Well, I might have some fairly strong feelings about those matters, believe it or not, but I seem to feel even more strongly about the food we put in our mouths, which not many people care about. A sneaky suspicion suggests that food is one reason many of our loved ones die prematurely. A healthy fear warns that even though Karen and I are trying to achieve a good level of self-sufficiency on Elk Cliff Farm, it's too late. Twenty-two years of regular exercise and less than a decade of garden-fresh produce, put-by food, and grass-fed meats and bar soaps aren't likely to counter a lifetime of pesticide exposure, thirty-five years of corn fructose, and a continuing addiction to mass-produced chocolates and peppermints.
Heck, you should taste some of the heritage tomatoes we've been finding on the greenhouse vines. I doubt you'll be able to buy their robust taste in a grocery store, even a Whole Foods. Hey, let's stop griping about the prices at farmers' markets, I mean markets where folks who live near us sell food they have grown for our unpoisoned enjoyment. Is it worth paying less for "vegetables" and "fruits" bred to be hardy enough to travel 1500 miles to our tables, tasteless until we spice them up a bit? Something tells me dark lighting and lots of hot sauce are not macho or cool, and the hidden ingredients are not something our great-grandparents nibbled.
Nah. I don't think I'll be driving to Monsanto, but we might go near there to see friends. Watch out!
I suspect that most people, by the time they reach 55, have learned not to count their eggs before they've hatched. For a little while now, we've been getting about nine eggs per day from our flock of chickens, but don't count on even one because a series of rainy days, other change of weather, or feeling of insecurity might reverse our good fortune. We don't count on any from the ducks, either, and have an inkling that Lex, our Boxer, may play some role in this.
For many years my royalty payments arrived electronically before midnight of the last business day of each quarter. Even so, I haven't counted on it. I wouldn't dare let my bank balance drop so low that it might fall below zero if that payment failed to appear, which is a good thing, because it's now been more than three months. Intuition warned me last week, or maybe it was the same hunch (i.e., not to count chickens) I have each cycle.
I'm still waiting to hear why. At first I feared the worst, that financial difficulties of several years ago may have resurfaced. Most publishers find survival tough in these days of online access and reading reluctance. Persistent probing uncovered, I think I can count on this, that my particular payment got lost in a shuffle, which doesn't justify a breach of contract (actually 11 contracts) or a failure to promptly fix the mistake. [Postscript: Still naive, my first fear proved largely correct, but for now we have a happy ending.]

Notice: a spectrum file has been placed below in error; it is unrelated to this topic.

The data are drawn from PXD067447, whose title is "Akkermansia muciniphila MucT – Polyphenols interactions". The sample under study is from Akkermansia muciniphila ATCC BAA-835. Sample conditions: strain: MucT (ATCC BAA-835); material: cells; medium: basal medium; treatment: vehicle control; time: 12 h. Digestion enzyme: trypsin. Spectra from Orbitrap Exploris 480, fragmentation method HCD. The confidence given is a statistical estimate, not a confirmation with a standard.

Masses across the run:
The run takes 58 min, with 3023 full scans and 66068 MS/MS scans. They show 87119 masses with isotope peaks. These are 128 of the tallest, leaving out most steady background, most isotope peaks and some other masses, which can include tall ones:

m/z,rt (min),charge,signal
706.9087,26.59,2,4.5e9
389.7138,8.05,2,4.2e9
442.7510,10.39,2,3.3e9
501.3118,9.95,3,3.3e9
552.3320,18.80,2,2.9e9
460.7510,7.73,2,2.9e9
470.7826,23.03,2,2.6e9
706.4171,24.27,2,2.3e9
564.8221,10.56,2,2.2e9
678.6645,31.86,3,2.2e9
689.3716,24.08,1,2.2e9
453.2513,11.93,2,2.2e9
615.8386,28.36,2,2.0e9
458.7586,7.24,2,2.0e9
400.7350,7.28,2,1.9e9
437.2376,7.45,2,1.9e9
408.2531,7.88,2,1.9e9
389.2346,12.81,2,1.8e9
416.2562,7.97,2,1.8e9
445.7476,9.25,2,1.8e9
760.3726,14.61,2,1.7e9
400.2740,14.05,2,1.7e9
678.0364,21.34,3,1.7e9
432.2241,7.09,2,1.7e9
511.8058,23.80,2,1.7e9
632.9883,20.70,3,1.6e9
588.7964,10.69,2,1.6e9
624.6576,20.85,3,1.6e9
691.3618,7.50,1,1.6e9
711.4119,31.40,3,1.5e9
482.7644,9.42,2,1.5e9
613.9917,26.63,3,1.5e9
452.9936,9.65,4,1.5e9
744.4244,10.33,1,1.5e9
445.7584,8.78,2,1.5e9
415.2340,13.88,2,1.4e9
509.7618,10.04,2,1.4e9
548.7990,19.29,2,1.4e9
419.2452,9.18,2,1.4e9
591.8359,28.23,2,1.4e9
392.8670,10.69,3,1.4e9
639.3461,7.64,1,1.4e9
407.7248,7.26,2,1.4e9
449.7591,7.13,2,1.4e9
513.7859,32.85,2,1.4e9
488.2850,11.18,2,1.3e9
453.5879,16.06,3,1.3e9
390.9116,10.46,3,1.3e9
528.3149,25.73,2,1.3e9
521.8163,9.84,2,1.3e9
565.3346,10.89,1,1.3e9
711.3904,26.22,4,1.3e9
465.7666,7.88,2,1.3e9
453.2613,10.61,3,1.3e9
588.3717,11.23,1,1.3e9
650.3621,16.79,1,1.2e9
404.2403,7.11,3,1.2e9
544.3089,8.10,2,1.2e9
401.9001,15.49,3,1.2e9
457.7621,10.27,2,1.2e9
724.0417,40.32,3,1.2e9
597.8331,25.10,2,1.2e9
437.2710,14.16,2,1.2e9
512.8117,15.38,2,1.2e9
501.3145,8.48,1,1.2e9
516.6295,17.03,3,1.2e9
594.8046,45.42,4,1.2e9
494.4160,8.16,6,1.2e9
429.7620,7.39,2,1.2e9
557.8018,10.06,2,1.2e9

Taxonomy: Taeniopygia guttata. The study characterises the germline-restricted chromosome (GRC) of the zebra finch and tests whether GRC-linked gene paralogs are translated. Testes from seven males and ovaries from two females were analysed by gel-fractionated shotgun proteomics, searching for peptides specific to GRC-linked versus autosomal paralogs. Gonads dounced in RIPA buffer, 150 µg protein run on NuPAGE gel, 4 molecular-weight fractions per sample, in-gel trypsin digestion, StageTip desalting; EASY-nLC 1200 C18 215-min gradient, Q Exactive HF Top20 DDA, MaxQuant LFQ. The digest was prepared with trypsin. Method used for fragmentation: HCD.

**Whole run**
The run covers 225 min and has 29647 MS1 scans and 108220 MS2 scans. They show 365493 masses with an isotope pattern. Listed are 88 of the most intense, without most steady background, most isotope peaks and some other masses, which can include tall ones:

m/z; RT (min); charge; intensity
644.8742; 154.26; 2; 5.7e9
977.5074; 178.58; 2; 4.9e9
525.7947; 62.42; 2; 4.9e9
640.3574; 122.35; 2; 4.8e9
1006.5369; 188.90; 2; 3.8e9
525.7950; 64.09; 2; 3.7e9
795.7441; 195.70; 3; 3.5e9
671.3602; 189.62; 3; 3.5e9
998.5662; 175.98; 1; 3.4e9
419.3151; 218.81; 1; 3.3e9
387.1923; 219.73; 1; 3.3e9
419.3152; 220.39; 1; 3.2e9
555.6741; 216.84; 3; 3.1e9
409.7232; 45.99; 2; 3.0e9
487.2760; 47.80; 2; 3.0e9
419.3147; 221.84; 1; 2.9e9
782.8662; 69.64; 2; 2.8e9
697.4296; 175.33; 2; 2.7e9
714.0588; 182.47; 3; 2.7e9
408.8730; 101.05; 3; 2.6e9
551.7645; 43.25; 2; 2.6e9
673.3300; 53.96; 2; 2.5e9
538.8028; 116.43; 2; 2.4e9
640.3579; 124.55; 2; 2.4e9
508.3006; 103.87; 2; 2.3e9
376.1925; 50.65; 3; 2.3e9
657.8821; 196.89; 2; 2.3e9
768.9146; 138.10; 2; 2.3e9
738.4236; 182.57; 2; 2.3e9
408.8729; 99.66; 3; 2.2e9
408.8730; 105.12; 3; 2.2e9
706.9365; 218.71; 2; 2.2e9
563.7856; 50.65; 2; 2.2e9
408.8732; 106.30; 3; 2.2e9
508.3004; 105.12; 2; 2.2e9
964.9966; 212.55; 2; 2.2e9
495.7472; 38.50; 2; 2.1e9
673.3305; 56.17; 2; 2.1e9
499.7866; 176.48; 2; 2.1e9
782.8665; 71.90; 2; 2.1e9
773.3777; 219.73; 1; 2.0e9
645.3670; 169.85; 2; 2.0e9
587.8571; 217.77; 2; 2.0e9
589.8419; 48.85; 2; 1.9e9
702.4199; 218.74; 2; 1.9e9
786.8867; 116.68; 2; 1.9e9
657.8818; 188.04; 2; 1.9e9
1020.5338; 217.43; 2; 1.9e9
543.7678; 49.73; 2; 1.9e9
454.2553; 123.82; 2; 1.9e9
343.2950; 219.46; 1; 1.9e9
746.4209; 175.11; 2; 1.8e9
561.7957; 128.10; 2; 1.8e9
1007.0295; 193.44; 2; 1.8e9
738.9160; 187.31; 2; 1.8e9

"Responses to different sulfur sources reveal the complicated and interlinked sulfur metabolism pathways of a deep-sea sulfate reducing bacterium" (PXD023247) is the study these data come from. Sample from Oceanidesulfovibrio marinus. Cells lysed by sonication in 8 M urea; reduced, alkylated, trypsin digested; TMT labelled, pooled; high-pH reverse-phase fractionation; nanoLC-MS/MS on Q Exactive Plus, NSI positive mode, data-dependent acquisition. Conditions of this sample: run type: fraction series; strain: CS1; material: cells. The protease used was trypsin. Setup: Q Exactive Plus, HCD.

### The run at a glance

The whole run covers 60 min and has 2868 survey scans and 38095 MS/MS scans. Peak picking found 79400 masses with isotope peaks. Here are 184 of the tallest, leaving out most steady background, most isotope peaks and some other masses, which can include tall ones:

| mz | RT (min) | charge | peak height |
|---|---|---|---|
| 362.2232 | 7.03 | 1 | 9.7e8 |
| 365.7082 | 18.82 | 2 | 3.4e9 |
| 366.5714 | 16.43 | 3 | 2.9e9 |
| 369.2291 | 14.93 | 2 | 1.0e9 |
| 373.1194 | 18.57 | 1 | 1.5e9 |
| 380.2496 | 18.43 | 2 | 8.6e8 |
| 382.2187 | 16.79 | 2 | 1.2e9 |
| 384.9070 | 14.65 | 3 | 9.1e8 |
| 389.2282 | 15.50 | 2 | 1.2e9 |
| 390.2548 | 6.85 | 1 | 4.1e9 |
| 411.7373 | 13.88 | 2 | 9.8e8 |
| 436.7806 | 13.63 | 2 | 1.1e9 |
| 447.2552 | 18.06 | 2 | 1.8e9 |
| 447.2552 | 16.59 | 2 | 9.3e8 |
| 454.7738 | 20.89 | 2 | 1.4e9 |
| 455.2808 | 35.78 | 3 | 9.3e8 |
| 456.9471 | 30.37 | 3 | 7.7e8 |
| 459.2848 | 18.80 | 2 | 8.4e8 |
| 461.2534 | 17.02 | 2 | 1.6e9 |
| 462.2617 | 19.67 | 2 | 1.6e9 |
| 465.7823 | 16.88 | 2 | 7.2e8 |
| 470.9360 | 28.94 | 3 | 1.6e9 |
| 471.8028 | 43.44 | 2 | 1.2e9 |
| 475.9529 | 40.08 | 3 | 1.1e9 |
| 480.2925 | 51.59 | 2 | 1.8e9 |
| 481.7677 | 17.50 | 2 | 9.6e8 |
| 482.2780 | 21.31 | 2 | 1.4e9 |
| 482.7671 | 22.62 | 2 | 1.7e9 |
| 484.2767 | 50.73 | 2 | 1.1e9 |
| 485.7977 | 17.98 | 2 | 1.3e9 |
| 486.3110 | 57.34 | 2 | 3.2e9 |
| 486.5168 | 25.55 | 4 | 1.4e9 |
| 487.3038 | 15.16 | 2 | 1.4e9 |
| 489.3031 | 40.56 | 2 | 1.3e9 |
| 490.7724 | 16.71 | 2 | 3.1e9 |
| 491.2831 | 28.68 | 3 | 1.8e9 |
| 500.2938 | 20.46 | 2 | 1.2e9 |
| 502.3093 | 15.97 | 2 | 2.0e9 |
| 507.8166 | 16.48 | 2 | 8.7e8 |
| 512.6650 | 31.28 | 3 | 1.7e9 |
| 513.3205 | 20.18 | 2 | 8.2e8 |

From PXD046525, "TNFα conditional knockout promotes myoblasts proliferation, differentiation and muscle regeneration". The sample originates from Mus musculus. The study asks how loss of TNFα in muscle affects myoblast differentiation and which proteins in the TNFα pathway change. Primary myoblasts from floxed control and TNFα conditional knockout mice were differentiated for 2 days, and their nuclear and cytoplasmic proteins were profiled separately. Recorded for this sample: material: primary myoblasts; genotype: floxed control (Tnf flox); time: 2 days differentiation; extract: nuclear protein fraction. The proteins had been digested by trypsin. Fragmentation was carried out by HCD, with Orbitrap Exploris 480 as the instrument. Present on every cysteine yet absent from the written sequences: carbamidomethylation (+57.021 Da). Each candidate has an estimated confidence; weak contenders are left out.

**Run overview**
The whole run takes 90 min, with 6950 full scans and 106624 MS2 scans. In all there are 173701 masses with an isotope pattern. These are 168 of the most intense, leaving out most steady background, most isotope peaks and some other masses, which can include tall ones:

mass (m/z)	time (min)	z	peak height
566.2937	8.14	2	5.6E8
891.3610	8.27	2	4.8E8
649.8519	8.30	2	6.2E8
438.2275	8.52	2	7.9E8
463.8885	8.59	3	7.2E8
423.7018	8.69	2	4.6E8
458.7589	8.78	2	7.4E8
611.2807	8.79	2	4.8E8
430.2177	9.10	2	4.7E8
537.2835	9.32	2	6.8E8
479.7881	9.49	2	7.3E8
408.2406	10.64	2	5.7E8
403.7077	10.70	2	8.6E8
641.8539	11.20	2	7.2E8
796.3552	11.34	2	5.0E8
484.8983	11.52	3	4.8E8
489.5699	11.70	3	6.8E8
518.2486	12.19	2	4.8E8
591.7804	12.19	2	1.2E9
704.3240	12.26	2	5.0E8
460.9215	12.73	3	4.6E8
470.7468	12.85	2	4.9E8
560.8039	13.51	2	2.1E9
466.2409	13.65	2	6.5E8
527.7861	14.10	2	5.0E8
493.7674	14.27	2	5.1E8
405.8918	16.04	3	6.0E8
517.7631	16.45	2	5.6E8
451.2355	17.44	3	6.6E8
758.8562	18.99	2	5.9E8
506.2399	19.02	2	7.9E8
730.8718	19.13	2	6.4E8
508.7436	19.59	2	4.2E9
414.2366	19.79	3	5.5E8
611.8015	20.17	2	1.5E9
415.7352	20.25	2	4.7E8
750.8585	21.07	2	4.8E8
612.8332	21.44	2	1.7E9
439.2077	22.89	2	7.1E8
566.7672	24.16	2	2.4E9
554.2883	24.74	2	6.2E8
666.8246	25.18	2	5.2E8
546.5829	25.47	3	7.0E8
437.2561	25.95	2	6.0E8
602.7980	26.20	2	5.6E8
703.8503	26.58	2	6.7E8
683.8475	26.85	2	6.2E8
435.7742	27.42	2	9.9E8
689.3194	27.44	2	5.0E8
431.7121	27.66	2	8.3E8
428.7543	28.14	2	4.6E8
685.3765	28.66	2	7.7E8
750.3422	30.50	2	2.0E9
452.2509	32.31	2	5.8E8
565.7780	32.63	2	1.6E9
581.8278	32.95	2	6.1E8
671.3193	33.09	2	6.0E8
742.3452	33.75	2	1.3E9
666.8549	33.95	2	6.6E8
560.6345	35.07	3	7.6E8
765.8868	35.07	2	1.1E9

The incident reminds me of the importance of meeting our obligations, and how vulnerable we can be to the whims of others. Sometimes I marvel at cars speeding past going the opposite direction, for a fraction of a second mere feet, or inches, from my own. We trust each other to stay in the proper lane, to follow "the rules." When a political candidate posts his or her positions, the opponent assumes he or she means it -- until a flipflop in a debate delivers a surprise. When we sign a contract that requires us to do something first, we assume the other party will pay when the time comes. If the other person reneges, we're caught off guard.
"So they're late," says Virginia. "It's only a few days."
I hope so. When an oncoming car swerves in front of me, it throws me off balance. Whew, that was a close one, but not inconsequential. Forgetting may take a while, the roadway must re-earn my trust.
When I look back thirty years
I wonder how I got here.
I did not expect my future,
I did not plan it.
I knew the dreams I had were fiction,
professional basketball player,
Supreme Court justice,
father of six or seven.
My short-term goals were something less,
chosen just before each gentle turn
I charged with focus down the line.
Then something happened,
I shifted right, then left, then right again,
and I landed exactly
where I wish I had dreamed
I would be today.